Special features are limited to the pilot film that became this feature and the theatrical teaser, both with optional English subtitles. This comes as a two-disc boxed set, one disc the DVD, the other with either the HD DVD or Blu-ray Disc.
Royal Space Force: The Wings Of Honneamise is a terrific Japanese anim
The anamorphically enhanced 1.78:1 DVD shows improvements over the previously reviewed DVD by way of a cleaned up source element with much less edge enhancement. While edge enhancement is still visible, it is nowhere near as distracting as the previous release. The imagery is generally sharp and pixel breakup is not overly problematic. The H.264 AVC-encoded Blu-ray Disc and VC-1-encoded HD DVD look identical. Both show noticeably dated colors, and source element artifacts are noticeable at times throughout. The animation generally looks flat and lifeless, although some scenes can have some pop, and noticeable noise can be seen in the darker scenes. Edge enhancement is also noticeable at times, although it is minor. (Danny Richelieu)
The Japanese Dolby
Reason #53 Why Readers Love Widescreen Review:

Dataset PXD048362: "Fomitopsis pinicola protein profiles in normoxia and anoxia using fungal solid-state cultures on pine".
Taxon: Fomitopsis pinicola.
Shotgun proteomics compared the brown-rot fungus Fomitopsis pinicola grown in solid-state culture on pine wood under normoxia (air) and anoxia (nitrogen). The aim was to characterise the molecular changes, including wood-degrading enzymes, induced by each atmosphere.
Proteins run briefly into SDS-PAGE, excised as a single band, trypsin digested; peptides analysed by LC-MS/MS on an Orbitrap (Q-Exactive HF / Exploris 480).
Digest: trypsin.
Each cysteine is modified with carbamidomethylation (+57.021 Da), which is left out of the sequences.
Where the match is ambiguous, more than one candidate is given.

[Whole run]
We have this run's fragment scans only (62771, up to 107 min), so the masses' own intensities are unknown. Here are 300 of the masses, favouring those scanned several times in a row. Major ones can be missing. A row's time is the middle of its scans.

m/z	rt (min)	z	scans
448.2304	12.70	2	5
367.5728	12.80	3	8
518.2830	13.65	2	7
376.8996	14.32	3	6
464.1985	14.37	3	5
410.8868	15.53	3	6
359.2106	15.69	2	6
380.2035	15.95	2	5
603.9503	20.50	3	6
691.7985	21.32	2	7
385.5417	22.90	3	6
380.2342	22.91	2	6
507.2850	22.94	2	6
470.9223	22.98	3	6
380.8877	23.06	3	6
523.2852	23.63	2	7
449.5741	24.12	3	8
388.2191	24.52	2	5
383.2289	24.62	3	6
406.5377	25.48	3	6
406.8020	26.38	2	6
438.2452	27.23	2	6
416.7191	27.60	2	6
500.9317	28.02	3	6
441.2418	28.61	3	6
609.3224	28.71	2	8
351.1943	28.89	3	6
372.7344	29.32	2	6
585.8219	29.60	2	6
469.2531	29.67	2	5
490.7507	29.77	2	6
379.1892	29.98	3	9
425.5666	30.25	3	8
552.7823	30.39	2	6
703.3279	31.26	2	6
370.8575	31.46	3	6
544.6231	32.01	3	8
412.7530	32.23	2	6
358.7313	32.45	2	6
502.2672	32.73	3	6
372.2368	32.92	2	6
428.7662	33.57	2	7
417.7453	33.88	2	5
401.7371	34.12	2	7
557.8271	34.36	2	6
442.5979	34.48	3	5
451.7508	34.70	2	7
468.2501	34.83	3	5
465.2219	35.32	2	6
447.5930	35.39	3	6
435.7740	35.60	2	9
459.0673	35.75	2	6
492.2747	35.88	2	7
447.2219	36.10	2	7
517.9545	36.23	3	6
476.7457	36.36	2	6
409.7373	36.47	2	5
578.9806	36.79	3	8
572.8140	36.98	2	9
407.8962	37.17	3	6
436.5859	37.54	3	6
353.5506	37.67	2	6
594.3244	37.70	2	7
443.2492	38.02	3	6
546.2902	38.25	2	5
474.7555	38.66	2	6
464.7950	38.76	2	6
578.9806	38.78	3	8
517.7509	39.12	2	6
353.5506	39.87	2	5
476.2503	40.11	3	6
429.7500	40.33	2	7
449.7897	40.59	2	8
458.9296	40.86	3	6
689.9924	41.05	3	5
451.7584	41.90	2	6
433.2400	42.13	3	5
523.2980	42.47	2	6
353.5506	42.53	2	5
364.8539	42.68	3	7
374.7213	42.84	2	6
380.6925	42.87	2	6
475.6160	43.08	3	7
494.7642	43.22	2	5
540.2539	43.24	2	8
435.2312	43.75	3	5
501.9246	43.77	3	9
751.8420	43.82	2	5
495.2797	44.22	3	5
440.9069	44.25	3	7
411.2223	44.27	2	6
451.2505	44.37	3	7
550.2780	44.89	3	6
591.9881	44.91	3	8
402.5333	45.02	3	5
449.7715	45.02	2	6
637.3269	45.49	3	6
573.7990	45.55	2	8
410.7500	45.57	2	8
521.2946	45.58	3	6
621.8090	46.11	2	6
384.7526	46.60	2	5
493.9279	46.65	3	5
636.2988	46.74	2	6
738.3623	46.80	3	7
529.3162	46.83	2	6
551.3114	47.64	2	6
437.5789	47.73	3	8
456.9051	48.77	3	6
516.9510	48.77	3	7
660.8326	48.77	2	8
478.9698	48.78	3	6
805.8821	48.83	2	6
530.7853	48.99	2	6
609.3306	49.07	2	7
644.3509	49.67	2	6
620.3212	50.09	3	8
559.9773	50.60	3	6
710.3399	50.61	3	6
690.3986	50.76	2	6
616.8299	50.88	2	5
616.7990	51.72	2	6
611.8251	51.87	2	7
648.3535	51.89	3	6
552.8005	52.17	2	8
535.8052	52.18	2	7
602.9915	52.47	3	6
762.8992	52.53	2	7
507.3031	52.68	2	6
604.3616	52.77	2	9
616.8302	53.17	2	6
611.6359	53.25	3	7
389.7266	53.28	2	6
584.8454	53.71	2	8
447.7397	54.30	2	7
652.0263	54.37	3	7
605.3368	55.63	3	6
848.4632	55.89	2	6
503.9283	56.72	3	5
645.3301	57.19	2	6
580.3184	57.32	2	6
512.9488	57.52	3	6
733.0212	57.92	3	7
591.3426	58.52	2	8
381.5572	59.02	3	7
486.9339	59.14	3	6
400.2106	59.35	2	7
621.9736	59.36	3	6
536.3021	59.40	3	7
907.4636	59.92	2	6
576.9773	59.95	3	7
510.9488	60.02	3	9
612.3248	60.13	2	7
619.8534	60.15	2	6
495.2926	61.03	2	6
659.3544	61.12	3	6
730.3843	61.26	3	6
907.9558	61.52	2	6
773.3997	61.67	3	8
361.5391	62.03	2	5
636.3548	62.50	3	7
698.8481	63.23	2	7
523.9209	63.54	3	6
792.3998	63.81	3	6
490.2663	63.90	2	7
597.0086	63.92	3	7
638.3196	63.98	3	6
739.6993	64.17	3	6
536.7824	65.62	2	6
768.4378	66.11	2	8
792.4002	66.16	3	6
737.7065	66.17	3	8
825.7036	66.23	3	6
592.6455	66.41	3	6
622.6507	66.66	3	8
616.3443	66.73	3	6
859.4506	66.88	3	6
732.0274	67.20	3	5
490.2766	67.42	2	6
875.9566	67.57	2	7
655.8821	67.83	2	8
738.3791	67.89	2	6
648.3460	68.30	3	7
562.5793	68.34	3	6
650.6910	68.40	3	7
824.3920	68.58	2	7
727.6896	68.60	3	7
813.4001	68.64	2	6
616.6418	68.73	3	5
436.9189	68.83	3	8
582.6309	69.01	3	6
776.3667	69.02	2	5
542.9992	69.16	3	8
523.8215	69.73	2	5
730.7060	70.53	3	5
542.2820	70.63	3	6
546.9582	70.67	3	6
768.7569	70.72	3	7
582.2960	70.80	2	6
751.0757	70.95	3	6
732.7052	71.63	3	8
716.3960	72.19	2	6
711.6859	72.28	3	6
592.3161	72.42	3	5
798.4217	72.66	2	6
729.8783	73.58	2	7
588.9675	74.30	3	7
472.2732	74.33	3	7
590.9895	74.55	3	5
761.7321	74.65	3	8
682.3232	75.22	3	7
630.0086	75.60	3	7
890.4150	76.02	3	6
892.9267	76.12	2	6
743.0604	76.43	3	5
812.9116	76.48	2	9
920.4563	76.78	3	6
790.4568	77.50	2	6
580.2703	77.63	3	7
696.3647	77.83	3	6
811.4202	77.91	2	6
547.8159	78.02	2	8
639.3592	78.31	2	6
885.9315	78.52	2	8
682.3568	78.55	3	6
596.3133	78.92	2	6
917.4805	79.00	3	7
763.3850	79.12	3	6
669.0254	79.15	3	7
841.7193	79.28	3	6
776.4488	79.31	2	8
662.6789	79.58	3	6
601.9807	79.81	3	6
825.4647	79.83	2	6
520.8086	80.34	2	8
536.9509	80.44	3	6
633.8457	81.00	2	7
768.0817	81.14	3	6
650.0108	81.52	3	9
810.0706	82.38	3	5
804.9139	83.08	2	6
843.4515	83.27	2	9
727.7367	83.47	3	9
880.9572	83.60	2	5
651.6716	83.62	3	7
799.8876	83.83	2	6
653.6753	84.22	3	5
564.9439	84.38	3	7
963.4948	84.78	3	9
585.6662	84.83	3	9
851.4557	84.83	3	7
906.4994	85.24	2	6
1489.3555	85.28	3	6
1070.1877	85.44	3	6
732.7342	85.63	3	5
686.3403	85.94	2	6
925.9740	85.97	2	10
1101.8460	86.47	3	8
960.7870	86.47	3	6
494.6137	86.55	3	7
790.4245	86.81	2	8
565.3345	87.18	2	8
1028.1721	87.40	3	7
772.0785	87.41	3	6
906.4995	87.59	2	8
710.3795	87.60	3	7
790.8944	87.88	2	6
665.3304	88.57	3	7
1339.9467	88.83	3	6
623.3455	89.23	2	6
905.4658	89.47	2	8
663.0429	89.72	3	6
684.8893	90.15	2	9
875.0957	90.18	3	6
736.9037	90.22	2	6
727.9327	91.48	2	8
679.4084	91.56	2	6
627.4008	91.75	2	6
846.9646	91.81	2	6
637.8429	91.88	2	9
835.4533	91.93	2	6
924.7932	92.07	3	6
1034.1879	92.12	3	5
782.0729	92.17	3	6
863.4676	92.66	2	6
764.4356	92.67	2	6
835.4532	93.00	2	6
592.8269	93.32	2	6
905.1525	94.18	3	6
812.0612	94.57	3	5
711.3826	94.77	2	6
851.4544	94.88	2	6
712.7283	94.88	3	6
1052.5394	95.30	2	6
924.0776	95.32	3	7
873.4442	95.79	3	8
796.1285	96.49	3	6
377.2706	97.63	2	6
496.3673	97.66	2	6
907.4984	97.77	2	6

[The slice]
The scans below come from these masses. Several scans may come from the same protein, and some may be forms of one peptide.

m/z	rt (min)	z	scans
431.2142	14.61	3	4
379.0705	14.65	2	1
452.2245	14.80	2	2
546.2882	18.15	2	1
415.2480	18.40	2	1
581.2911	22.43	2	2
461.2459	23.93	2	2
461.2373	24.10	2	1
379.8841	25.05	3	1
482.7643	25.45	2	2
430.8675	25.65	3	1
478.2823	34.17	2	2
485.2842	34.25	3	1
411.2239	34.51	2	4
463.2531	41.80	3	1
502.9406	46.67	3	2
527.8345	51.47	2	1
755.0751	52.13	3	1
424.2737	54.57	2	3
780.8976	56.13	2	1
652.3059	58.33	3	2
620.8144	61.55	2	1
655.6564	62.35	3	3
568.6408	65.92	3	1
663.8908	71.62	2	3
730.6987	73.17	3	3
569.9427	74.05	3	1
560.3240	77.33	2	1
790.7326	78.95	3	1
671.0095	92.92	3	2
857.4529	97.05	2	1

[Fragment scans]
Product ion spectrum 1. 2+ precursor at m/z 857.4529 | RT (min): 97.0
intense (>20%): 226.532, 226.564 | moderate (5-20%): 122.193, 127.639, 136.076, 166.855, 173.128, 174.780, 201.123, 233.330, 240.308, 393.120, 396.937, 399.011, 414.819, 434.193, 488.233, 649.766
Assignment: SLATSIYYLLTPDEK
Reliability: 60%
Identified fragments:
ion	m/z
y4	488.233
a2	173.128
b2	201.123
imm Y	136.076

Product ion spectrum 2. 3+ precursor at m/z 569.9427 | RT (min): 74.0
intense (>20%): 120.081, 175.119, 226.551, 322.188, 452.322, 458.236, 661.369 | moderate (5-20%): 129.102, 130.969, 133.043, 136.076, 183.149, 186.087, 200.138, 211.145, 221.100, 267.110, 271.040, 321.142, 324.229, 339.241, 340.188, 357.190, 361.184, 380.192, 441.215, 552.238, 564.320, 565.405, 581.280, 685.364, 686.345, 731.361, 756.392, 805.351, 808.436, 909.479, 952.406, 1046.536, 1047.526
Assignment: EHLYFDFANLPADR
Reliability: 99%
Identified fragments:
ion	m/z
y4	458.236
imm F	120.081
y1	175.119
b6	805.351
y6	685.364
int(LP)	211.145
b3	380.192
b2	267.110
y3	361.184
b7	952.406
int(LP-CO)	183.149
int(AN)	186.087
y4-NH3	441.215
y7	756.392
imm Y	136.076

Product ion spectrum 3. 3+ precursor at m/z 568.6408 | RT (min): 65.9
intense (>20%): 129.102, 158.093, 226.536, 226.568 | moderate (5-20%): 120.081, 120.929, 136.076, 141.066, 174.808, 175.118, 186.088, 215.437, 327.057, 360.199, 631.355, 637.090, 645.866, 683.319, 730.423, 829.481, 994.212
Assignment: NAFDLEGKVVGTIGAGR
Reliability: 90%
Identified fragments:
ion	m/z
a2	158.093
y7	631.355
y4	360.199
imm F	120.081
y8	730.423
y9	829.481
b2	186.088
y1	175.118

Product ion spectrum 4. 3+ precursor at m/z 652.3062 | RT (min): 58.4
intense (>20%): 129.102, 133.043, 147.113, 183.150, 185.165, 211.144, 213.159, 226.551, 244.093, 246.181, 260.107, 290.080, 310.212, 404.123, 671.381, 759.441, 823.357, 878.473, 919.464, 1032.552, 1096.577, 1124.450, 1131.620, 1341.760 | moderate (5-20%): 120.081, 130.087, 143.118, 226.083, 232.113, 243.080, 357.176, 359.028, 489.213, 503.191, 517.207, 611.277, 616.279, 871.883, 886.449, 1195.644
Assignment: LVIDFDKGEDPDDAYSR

There was little in the way of reading material to bridge the gap between the broadcast-level technical and the common consumer. Most of the generic publications were too simplistic with not enough meat. As the DVDs’ popularity developed beyond everyone’s wildest dreams, it became painfully obvious that there was a serious lack of credible printed matter to support the medium. And with HDTV in the wings, even less to draw from. Or so I thought, until I came upon Widescreen Review at a newsstand while on one of those proverbial business trips. I couldn't believe my eyes! Here's the kind of magazine I was looking for. But then, thinking that this was just a one-off issue, which just happened to contain an abundance of knowledge in an occasional issue, I decided to temper my enthusiasm and become a newsstand reader to see if the articles and features held up consistently. Well, that was all many issues ago and I'm now a dyed-in-the-wool reader of Widescreen Review. To their credit, the magazine has and continues to improve upon their expertise in the field. It's truly a one-stop resource when it comes to the latest in the ever-evolving world of audio/video integration for the consumer. Pixel on!